“Jesus promised to send the Holy Spirit to lead the church to “all truth”.
It was a promise to believers and not to a church. Still, the promise was fulfilled as the Holy Spirit inspired the New Testament Scriptures. He continues to live inside each believer and speak to his or her heart.
“He never promised that it would be exhaustively written down in a book which would require no further authoritative interpretation. “
He gave to the church the spiritual gift of teachers for this purpose.
Nowhere did Christ promise that there would be one authority perched in Rome, nor just one gathering.
In addition to the Catholic church, there are many other churches which teach their traditions as though they were from God. They may adhere to “sola scriptura”, but they don’t adhere to the Scriptures. Like the Catholic church, these “denominations” were invented by men - only more recently.
Jesus promised to send the Holy Spirit to lead the church to “all truth”.
Indeed He did!
I have yet many things to say unto you, but ye cannot bear them now. Howbeit when he, the Spirit of truth, is come, he will guide you into all truth: for he shall not speak of himself; but whatsoever he shall hear, that shall he speak: and he will shew you things to come. He shall glorify me: for he shall receive of mine, and shall shew it unto you. All things that the Father hath are mine: therefore said I, that he shall take of mine, and shall shew it unto you.
John 16:12-15 KJV
this again... jeesh
Most conservative Bible scholars today take a different view, namely, that Luke is recording Marys genealogy and Matthew is recording Josephs. Matthew is following the line of Joseph (Jesus legal father), through Davids son Solomon, while Luke is following the line of Mary (Jesus blood relative), through Davids son Nathan. Since there was no Greek word for son-in-law, Joseph was called the son of Heli by marriage to Mary, Helis daughter. Through either Marys or Josephs line, Jesus is a descendant of David and therefore eligible to be the Messiah. Tracing a genealogy through the mothers side is unusual, but so was the virgin birth. Lukes explanation is that Jesus was the son of Joseph, so it was thought (Luke 3:23).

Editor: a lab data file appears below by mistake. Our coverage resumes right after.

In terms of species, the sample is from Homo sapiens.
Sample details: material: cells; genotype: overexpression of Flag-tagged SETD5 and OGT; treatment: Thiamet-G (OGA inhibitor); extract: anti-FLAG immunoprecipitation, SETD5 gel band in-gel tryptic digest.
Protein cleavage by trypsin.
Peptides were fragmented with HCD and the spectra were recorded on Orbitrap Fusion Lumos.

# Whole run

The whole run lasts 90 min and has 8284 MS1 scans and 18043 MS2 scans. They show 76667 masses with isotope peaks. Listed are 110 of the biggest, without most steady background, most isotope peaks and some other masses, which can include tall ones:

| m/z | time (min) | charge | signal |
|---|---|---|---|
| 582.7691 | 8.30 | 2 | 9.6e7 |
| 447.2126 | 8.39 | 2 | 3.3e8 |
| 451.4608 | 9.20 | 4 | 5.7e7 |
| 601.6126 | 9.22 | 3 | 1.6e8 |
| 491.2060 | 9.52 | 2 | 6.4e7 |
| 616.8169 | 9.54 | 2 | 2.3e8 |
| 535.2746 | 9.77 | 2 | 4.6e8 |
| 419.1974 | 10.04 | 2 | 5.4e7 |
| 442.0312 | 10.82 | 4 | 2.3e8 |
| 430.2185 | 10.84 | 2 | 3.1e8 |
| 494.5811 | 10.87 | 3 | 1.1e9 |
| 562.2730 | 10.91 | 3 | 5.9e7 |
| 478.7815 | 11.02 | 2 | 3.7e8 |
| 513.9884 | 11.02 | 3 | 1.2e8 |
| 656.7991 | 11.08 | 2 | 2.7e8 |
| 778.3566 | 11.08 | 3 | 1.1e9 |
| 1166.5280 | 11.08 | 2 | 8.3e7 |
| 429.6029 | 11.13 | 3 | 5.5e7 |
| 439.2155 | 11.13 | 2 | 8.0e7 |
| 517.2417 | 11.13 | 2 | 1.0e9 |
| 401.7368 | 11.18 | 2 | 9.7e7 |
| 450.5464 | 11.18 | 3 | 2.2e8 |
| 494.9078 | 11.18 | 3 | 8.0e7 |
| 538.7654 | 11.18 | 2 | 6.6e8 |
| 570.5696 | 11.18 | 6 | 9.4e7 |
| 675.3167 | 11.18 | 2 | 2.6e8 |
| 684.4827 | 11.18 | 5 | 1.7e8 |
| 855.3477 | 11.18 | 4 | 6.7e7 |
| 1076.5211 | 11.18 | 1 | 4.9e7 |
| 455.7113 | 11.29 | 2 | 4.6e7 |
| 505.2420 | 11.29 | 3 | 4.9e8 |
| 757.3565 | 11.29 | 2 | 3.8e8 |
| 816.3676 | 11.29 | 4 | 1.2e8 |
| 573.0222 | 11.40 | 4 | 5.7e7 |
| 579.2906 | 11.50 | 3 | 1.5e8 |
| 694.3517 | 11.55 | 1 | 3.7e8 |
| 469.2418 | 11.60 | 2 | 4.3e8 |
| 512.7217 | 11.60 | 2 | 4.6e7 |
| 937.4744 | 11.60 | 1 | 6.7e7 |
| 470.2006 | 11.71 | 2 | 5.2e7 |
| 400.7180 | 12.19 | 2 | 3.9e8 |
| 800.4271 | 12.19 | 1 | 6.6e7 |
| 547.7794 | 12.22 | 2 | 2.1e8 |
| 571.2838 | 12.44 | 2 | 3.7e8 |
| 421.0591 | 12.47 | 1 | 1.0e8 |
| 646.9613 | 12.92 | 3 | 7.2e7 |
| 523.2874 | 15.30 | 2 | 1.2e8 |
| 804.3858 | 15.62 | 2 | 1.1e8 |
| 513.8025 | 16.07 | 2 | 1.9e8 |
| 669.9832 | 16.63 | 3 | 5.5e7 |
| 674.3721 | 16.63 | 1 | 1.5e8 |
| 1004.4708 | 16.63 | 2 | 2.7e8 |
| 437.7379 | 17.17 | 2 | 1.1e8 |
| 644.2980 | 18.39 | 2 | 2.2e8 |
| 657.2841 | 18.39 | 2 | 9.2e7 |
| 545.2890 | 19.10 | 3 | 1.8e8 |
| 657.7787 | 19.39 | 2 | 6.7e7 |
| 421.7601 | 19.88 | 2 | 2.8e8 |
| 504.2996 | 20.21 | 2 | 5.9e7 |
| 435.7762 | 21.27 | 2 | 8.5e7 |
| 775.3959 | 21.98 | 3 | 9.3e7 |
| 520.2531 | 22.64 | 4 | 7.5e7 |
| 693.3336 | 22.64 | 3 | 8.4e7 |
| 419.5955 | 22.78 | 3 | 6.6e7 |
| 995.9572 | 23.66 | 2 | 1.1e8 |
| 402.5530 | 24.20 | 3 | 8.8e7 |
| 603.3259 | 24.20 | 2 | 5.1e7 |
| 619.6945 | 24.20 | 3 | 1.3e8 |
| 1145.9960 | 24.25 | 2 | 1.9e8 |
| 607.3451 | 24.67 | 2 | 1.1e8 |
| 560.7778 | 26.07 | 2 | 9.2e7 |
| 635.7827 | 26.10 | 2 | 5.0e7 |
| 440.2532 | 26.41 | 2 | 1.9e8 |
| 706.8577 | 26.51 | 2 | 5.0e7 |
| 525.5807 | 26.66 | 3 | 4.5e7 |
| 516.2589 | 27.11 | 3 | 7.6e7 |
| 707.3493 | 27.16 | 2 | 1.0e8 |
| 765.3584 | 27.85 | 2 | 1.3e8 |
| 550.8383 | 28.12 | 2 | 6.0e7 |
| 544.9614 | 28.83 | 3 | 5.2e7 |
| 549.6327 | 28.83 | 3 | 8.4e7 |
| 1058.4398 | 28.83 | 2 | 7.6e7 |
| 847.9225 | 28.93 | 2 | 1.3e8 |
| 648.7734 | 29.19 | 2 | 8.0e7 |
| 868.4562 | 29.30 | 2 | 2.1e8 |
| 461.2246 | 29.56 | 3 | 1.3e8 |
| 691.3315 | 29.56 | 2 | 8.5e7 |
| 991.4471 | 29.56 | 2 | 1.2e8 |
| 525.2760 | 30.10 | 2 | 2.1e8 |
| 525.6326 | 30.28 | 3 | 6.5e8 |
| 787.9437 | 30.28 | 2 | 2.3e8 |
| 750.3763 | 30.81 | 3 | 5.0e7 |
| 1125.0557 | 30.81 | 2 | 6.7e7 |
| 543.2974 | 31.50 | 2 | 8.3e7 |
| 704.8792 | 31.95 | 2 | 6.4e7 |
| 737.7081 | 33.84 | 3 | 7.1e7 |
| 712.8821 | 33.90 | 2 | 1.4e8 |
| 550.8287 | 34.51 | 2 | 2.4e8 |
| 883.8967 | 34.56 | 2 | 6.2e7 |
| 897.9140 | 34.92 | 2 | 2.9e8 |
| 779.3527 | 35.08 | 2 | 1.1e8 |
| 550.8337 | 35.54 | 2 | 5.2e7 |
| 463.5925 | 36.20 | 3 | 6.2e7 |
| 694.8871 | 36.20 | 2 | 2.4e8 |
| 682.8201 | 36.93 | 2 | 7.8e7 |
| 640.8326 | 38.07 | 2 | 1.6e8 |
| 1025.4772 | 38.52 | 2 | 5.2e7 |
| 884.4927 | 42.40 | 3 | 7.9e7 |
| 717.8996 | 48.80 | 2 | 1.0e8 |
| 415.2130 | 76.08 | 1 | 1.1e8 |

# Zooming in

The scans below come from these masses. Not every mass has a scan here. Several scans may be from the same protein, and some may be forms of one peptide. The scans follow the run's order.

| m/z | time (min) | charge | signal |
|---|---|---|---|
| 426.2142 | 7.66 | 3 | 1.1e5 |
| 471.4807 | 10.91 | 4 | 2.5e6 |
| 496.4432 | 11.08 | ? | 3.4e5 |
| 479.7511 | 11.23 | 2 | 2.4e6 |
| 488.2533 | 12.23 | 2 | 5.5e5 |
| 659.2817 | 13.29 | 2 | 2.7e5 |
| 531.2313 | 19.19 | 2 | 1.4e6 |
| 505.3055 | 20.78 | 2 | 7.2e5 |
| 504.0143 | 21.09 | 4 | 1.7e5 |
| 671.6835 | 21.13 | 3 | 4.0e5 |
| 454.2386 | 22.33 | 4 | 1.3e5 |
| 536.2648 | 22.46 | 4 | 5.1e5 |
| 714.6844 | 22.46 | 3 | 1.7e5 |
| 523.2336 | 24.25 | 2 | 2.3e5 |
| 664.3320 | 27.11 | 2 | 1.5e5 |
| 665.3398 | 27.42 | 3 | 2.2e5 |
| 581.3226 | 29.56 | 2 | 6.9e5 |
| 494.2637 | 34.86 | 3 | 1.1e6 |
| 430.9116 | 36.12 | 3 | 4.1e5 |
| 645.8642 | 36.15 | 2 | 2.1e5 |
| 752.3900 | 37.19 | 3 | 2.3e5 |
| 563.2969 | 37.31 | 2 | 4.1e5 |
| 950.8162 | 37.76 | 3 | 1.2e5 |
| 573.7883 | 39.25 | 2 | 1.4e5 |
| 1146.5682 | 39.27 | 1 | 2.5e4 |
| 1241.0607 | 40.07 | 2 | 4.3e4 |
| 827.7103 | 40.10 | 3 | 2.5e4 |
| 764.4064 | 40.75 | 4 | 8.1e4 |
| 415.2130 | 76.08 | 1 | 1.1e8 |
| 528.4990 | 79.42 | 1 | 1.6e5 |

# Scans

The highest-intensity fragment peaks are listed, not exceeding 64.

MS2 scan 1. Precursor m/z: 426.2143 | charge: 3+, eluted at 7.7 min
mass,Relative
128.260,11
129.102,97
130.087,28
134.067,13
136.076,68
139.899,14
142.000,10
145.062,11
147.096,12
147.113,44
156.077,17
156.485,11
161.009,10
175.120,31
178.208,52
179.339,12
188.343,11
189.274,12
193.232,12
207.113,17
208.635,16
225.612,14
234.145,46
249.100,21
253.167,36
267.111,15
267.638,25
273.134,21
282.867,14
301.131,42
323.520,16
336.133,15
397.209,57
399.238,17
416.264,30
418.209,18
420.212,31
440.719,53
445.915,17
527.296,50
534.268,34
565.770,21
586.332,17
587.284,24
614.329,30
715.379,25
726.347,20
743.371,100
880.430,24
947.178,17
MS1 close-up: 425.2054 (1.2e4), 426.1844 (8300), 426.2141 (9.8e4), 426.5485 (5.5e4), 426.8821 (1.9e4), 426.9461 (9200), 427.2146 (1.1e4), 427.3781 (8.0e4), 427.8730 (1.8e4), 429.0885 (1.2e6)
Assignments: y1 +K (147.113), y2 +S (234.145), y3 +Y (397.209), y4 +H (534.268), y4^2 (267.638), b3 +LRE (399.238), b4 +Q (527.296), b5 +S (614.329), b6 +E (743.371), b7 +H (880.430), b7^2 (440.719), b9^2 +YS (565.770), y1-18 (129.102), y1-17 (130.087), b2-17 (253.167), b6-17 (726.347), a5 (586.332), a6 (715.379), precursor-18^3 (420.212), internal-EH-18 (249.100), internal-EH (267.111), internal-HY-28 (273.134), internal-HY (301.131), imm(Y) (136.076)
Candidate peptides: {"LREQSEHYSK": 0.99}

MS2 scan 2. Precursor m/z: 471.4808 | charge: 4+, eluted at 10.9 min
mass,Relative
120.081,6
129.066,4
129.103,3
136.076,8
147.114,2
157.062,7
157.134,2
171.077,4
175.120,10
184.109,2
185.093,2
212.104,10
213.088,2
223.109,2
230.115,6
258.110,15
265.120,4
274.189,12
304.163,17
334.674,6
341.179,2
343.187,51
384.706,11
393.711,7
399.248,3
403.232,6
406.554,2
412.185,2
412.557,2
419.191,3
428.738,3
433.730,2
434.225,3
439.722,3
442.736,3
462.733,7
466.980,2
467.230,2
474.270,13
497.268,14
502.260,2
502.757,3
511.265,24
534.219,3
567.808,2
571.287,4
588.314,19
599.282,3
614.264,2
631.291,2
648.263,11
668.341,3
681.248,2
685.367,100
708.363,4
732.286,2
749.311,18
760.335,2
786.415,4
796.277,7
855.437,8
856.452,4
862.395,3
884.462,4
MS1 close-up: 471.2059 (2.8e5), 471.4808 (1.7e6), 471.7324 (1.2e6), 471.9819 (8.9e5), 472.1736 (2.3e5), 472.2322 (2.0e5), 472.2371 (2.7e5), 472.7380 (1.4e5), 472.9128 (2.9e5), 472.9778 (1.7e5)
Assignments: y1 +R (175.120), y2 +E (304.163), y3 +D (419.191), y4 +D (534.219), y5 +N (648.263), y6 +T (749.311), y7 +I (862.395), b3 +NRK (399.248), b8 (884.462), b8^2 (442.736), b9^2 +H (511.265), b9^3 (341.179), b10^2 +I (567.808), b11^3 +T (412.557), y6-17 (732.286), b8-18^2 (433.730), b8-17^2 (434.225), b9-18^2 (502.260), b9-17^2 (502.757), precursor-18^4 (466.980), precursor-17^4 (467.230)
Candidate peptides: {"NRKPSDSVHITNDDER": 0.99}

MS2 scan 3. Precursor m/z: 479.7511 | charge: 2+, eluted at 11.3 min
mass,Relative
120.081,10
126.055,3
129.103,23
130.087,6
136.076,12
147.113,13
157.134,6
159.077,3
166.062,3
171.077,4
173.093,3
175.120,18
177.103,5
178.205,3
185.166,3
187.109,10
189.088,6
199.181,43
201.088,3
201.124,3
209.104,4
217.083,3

Read more: http://www.gotquestions.org/Jesus-genealogy.html#ixzz3dBmYXSIa
Hope that helps.
Why argue, when the Word of God, is Always Present? Why do Holy Roman Catholics, argue anything, with anyone? God is present. Right?
This was part of what Christ said after the Last Supper, so it is addressed to the Apostles. How do you know that it applies to *all* followers of Christ, even future ones?
Then the apostles and presbyters, in agreement with the whole church, decided to choose representatives and to send them to Antioch with Paul and Barnabas. The ones chosen were Judas, who was called Barsabbas, and Silas, leaders among the brothers. This is the letter delivered by them:Look, the Bible itself shows that the gathered pastors of the church taught with the authority of the Holy Spirit. Sola scriptura is contrary to Scripture.The apostles and the presbyters, your brothers, to the brothers in Antioch, Syria, and Cilicia of Gentile origin: greetings. Since we have heard that some of our number [who went out] without any mandate from us have upset you with their teachings and disturbed your peace of mind, we have with one accord decided to choose representatives and to send them to you along with our beloved Barnabas and Paul, who have dedicated their lives to the name of our Lord Jesus Christ. So we are sending Judas and Silas who will also convey this same message by word of mouth: It is the decision of the holy Spirit and of us not to place on you any burden beyond these necessities, namely, to abstain from meat sacrificed to idols, from blood, from meats of strangled animals, and from unlawful marriage. If you keep free of these, you will be doing what is right. Farewell.(Acts 15:22-29)
By the magisterial teaching of the Church.
By what means do Protestant determine what truth is that it posits outside the actual words of Scripture. And do not be mislead, despite all the claims of sola scriptura Protestantism does not operate according to it. Rather, it posits specific theological claims, Protestant opinions, that it insists that must be believed and places these opinions on the same plane as Scripture. If it truly worked according to sola scriptura it could not arbitrate between Catholic interpretations of Scripture and those of its own. Sola scriptura does not allow one opinion concerning the interpretation of Scripture to be raised above that of another.
How do they know if theyre being led by the Holy Spirit?
See the Council of Jerusalem in Acts 15. How does a Protestant know that he is being lead rather than a Catholic?
Form a committee and vote on it?
Again, see Acts 15.
The term is "sola scriptura", not "summa scriptura." The "sola" in sola scriptura means "only."
Every doctrine is judged by the single standard, does the Scripture teach it. If not, it is manmade.
That sounds like only Scripture to me. But of course sola scriptura itself is not found in Scripture. It is manmade.
It was a promise to believers and not to a church.
This distinction is not to be found in Scripture. It is manmade.
He continues to live inside each believer and speak to his or her heart.
Is this true of Catholic believers also?
He gave to the church the spiritual gift of teachers for this purpose.
Which the Church continues to do through the pastors established by Jesus Christ.
Nowhere did Christ promise that there would be one authority perched in Rome, nor just one gathering.
Nice rhetorical trick in trying to limit the Universal (i.e. Catholic) Church to just the city of Rome. The Catholic Church consist of over 5000 bishops and over 1 billion members throughout the world. It is not just the church of Rome.